In Sokoto State, Gada was the first LGA to cross the alert threshold in epidemiological week 8 and was followed by Bodinga and Rabah LGAs in epidemiological week 9 respectively. Kebbe LGA crossed epidemic threshold in epidemiological week 9 (Fig 3) and the outbreak was notified in epidemiological week 12. The outbreak spread rapidly as 19 of the 23 LGAs in the state crossed the epidemic threshold while four crossed only the alert threshold by epidemiological week 18.
In epidemiological week 14, a national RRT was deployed to Sokoto. NCMT were deployed to support case management from NCDC in epidemiological week 18. RRT situation reports indicated that the state did not notify NCDC of the outbreak earlier than epidemiological week 12 because the state assumed it would be able to adequately respond to the outbreak. Poor data management at health facilities and at the State Epidemiology Unit; insufficient number of trained health care workers to carry out lumbar punctures; lack of trans-isolate media to transport collected CSF, and irregular distribution of drugs across treatment camps were also among the challenges captured by the RRTs.
A request for 823,970 doses of C conjugate vaccines was submitted to the ICG on April 10, 2017 and approval obtained on April 11, 2017 (both in epidemiological week 15) for vaccination in only nine out of the 24 LGAs in the state. The first batch of 97,920 doses arrived Sokoto on April 24, 2017 (epidemiological week 17). The vaccination campaign was delayed by one day because the vaccines were not bundled with needles to administer the vaccines. On April 28, the vaccination campaign kicked off and ended on May 2, 2017 (between epidemiological weeks 17 and 18) (Fig 4). The second batch of vaccines arrived on April 25 and vaccination started on May 4 and ended on May 6, 2017 (epidemiological week 18). The remaining vaccines arrived in three batches between April 26 and May 1, 2017 respectively.
A case count of 4,980 and 283 deaths (CFR: 5.7%) were recorded between epidemiological weeks 2 and 25 of 2017. Of the 283 deaths, 50 (17.7%) occurred before the outbreak was declared, 73 (25.8%, cumulative 43.5%) occurred between outbreak declaration and national EOC activation, 132 (46.6%, cumulative 90.1%) occurred between national EOC activation and commencement of vaccination, 15 (5.3%, cumulative 95.4%) occurred between commencement of vaccination and deployment of NCMT, and 13 (4.6%, cumulative 100%) occurred between deployment of NCMT and end of the outbreak.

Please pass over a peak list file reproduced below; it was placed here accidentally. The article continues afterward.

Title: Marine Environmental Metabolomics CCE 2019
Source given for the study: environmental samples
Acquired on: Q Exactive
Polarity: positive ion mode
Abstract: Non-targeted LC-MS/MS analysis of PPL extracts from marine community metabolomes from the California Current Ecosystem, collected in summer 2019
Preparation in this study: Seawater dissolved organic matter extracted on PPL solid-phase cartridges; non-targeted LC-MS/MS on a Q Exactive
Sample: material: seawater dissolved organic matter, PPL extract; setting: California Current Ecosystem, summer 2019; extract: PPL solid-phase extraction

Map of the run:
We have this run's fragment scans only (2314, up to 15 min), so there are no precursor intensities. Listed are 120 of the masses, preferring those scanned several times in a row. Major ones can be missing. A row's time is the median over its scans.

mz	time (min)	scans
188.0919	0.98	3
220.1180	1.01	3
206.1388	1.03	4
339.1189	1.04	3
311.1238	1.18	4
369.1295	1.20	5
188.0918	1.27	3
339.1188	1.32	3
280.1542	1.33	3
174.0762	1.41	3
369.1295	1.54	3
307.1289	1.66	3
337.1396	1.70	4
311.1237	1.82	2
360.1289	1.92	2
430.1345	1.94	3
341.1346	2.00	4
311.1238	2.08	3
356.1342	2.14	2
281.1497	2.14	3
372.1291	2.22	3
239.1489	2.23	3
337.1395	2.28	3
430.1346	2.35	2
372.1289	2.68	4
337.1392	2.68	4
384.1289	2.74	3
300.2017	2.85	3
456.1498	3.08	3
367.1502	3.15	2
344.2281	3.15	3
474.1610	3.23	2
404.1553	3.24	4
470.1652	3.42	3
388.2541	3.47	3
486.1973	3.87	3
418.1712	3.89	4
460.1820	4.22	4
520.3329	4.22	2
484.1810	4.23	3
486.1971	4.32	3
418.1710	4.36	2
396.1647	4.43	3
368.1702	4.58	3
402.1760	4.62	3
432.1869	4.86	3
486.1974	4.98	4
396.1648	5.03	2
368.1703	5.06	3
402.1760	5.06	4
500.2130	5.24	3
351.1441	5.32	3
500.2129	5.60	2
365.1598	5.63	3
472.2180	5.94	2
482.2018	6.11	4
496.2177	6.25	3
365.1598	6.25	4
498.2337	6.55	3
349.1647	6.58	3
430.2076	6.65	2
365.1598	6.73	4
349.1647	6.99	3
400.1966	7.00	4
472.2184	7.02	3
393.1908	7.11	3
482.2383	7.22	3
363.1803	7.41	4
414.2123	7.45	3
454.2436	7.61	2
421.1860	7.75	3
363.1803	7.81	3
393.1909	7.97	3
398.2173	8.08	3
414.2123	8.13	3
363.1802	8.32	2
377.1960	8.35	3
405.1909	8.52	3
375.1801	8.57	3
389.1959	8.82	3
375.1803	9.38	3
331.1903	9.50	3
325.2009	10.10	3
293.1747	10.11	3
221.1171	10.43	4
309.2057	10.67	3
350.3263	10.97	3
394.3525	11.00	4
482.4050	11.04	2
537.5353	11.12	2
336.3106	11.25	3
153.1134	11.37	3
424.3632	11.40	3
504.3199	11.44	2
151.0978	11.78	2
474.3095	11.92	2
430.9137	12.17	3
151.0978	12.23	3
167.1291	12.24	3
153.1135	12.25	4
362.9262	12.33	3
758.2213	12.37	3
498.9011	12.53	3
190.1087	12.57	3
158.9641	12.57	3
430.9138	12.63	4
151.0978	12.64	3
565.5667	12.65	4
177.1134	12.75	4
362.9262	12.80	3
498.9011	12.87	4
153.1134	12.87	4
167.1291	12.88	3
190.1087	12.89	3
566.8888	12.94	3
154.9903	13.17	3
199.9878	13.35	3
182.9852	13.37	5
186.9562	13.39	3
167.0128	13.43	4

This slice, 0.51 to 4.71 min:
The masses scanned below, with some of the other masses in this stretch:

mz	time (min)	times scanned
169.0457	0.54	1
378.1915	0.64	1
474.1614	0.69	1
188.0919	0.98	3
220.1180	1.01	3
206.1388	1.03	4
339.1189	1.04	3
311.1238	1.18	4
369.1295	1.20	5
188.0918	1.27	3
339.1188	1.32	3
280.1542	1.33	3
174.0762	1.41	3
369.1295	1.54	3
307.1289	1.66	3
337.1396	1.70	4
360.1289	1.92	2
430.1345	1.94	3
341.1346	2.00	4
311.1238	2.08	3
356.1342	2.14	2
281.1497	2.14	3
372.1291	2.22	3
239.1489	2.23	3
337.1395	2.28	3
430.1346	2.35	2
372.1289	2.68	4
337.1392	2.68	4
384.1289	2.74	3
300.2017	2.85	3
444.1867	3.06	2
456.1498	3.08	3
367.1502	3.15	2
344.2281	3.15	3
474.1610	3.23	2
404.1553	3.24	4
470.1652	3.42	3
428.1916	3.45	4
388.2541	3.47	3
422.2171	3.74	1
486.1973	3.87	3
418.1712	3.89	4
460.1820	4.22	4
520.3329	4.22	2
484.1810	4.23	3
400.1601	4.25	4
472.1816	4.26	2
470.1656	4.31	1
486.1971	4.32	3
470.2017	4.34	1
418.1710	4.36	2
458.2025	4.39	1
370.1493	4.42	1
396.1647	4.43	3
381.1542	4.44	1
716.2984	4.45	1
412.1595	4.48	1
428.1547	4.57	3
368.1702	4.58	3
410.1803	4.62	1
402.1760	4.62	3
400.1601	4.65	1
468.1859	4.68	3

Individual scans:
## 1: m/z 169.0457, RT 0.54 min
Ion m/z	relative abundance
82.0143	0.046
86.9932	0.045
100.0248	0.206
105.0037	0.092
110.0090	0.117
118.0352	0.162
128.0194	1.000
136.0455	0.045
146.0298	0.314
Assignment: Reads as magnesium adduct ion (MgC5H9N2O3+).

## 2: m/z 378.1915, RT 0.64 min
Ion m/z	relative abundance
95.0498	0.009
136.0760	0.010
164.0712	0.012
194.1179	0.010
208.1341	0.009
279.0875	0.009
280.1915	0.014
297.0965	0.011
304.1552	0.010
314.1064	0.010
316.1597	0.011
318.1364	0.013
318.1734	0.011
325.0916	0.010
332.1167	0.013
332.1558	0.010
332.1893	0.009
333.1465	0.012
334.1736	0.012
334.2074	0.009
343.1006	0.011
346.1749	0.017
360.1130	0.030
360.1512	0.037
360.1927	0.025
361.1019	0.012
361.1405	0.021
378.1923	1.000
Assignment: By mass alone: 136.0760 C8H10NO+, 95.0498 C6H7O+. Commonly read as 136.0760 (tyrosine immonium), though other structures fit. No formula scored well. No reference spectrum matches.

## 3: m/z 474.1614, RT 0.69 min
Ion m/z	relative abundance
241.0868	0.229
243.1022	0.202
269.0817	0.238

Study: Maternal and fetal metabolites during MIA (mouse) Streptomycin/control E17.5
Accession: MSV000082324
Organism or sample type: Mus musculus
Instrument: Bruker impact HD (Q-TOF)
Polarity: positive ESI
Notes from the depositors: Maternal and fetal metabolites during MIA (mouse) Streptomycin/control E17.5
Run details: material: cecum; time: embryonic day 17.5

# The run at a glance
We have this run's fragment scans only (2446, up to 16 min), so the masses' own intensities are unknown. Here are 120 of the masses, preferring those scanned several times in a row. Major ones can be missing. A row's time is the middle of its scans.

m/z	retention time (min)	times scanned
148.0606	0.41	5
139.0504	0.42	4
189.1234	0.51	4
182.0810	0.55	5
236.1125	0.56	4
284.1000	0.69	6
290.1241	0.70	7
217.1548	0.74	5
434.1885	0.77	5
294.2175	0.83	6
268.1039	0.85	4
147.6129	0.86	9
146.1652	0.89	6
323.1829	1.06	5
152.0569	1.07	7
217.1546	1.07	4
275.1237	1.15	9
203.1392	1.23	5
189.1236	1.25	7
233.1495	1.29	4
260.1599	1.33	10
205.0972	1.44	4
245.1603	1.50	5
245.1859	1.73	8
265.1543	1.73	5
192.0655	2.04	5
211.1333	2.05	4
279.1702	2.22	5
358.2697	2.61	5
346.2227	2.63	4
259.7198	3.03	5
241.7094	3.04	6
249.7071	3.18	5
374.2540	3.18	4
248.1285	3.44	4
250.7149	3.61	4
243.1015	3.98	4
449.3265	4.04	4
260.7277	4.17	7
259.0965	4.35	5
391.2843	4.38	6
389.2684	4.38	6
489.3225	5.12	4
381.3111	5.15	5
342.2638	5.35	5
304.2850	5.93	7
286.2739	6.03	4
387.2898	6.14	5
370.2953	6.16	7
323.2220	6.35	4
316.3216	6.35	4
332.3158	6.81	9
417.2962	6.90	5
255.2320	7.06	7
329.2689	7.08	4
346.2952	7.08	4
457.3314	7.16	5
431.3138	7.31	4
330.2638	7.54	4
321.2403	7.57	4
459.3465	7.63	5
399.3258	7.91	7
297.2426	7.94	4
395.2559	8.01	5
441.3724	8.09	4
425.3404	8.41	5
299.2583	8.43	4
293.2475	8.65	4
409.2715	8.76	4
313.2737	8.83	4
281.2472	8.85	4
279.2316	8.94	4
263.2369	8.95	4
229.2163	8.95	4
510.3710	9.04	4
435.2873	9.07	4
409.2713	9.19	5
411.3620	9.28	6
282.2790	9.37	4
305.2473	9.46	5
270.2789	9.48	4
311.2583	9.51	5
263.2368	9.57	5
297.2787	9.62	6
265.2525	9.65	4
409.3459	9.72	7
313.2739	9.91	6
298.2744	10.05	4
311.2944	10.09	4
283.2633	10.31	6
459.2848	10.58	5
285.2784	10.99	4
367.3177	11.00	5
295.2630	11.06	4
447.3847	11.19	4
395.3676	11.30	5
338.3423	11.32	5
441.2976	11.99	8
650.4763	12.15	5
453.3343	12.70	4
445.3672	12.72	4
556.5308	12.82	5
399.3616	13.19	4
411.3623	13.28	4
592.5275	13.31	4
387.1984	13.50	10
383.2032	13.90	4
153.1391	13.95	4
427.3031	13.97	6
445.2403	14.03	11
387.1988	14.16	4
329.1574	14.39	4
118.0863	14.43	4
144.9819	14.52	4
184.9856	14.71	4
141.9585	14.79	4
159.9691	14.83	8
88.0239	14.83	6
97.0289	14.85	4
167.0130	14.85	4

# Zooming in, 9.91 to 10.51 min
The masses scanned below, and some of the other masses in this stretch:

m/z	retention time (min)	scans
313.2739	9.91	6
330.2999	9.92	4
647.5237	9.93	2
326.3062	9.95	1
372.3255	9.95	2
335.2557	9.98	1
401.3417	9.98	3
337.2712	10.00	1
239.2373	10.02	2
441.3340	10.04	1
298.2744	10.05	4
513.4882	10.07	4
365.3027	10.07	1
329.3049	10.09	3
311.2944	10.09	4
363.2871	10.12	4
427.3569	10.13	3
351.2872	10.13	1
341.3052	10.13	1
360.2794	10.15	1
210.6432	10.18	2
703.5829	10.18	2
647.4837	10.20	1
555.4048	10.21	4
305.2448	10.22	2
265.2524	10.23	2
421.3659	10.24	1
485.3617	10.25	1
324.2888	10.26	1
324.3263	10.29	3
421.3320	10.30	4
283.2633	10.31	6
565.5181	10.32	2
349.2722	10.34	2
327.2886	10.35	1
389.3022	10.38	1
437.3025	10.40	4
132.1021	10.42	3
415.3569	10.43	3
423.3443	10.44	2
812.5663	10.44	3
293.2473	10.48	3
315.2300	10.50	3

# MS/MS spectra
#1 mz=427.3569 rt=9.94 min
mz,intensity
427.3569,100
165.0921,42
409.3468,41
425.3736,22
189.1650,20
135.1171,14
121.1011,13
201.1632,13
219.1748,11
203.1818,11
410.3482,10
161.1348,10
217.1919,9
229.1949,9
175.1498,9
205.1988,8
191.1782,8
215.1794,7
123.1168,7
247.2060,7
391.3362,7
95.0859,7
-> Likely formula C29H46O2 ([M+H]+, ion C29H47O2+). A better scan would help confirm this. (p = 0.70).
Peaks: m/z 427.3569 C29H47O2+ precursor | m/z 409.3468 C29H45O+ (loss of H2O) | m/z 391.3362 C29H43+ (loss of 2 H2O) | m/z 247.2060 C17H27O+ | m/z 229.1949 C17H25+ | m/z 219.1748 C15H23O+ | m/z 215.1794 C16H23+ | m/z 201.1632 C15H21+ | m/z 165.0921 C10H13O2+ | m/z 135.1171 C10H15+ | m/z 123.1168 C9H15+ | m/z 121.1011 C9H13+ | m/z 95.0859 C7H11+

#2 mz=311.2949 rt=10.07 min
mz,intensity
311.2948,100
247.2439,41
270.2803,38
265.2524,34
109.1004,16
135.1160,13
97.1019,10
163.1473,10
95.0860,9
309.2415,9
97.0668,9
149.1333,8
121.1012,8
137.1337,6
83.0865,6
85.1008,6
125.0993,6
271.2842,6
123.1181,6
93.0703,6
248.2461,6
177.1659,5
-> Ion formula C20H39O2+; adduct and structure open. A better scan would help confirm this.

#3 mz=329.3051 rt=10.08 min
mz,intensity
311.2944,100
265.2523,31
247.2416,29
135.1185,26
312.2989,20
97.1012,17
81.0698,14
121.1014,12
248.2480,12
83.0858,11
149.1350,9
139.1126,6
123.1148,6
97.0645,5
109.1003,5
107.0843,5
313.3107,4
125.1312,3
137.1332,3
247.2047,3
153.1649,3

Between epidemiological weeks 13 and 17, four LGAs had crossed the alert threshold. In epidemiological week 13, only Fika LGA had crossed the epidemic threshold (Fig 5). Out of 17 LGAs in the state, only Fika LGA crossed the epidemic threshold while four crossed only the alert threshold.
A national RRT was deployed in epidemiological week 17. A second team was deployed to support case and data management in epidemiological week 21. Insufficient number of health workers and weak laboratory capacity were recorded as challenges that were faced in responding to the outbreak by the RRTs.
Request letter for 869,089 doses of vaccines was sent to ICG in epidemiological week 17 (Fig 6). About 189,280 doses of Men ACW PS vaccines arrived on May 17, 2017 and reactive vaccination commenced on May 19, 2017 (both in epidemiological week 20 respectively).
A case count of 415 and 41 deaths (CFR: 10.0%) were recorded between epidemiological weeks 1 and 25 of 2017. Of the 41 deaths, 30 (73.2%) occurred before the national EOC activation, 10 (24.4%, cumulative 97.6%) occurred between national EOC activation and deployment of national RRT, and one death (2.4%, cumulative 100%) occurred between deployment of national RRT and commencement of vaccination. Outbreak ended in week 25.
The population of the LGAs in the three states ranged from 89,943 to 541,825 people. Between epidemiological weeks 22 and 25 i.e. over a four week period, no LGA was in either alert or epidemic threshold in all the states. Based on this, the outbreak was declared over in week 25. Overall, the outbreak lasted for an average of 17 weeks in the three states (Fig 7).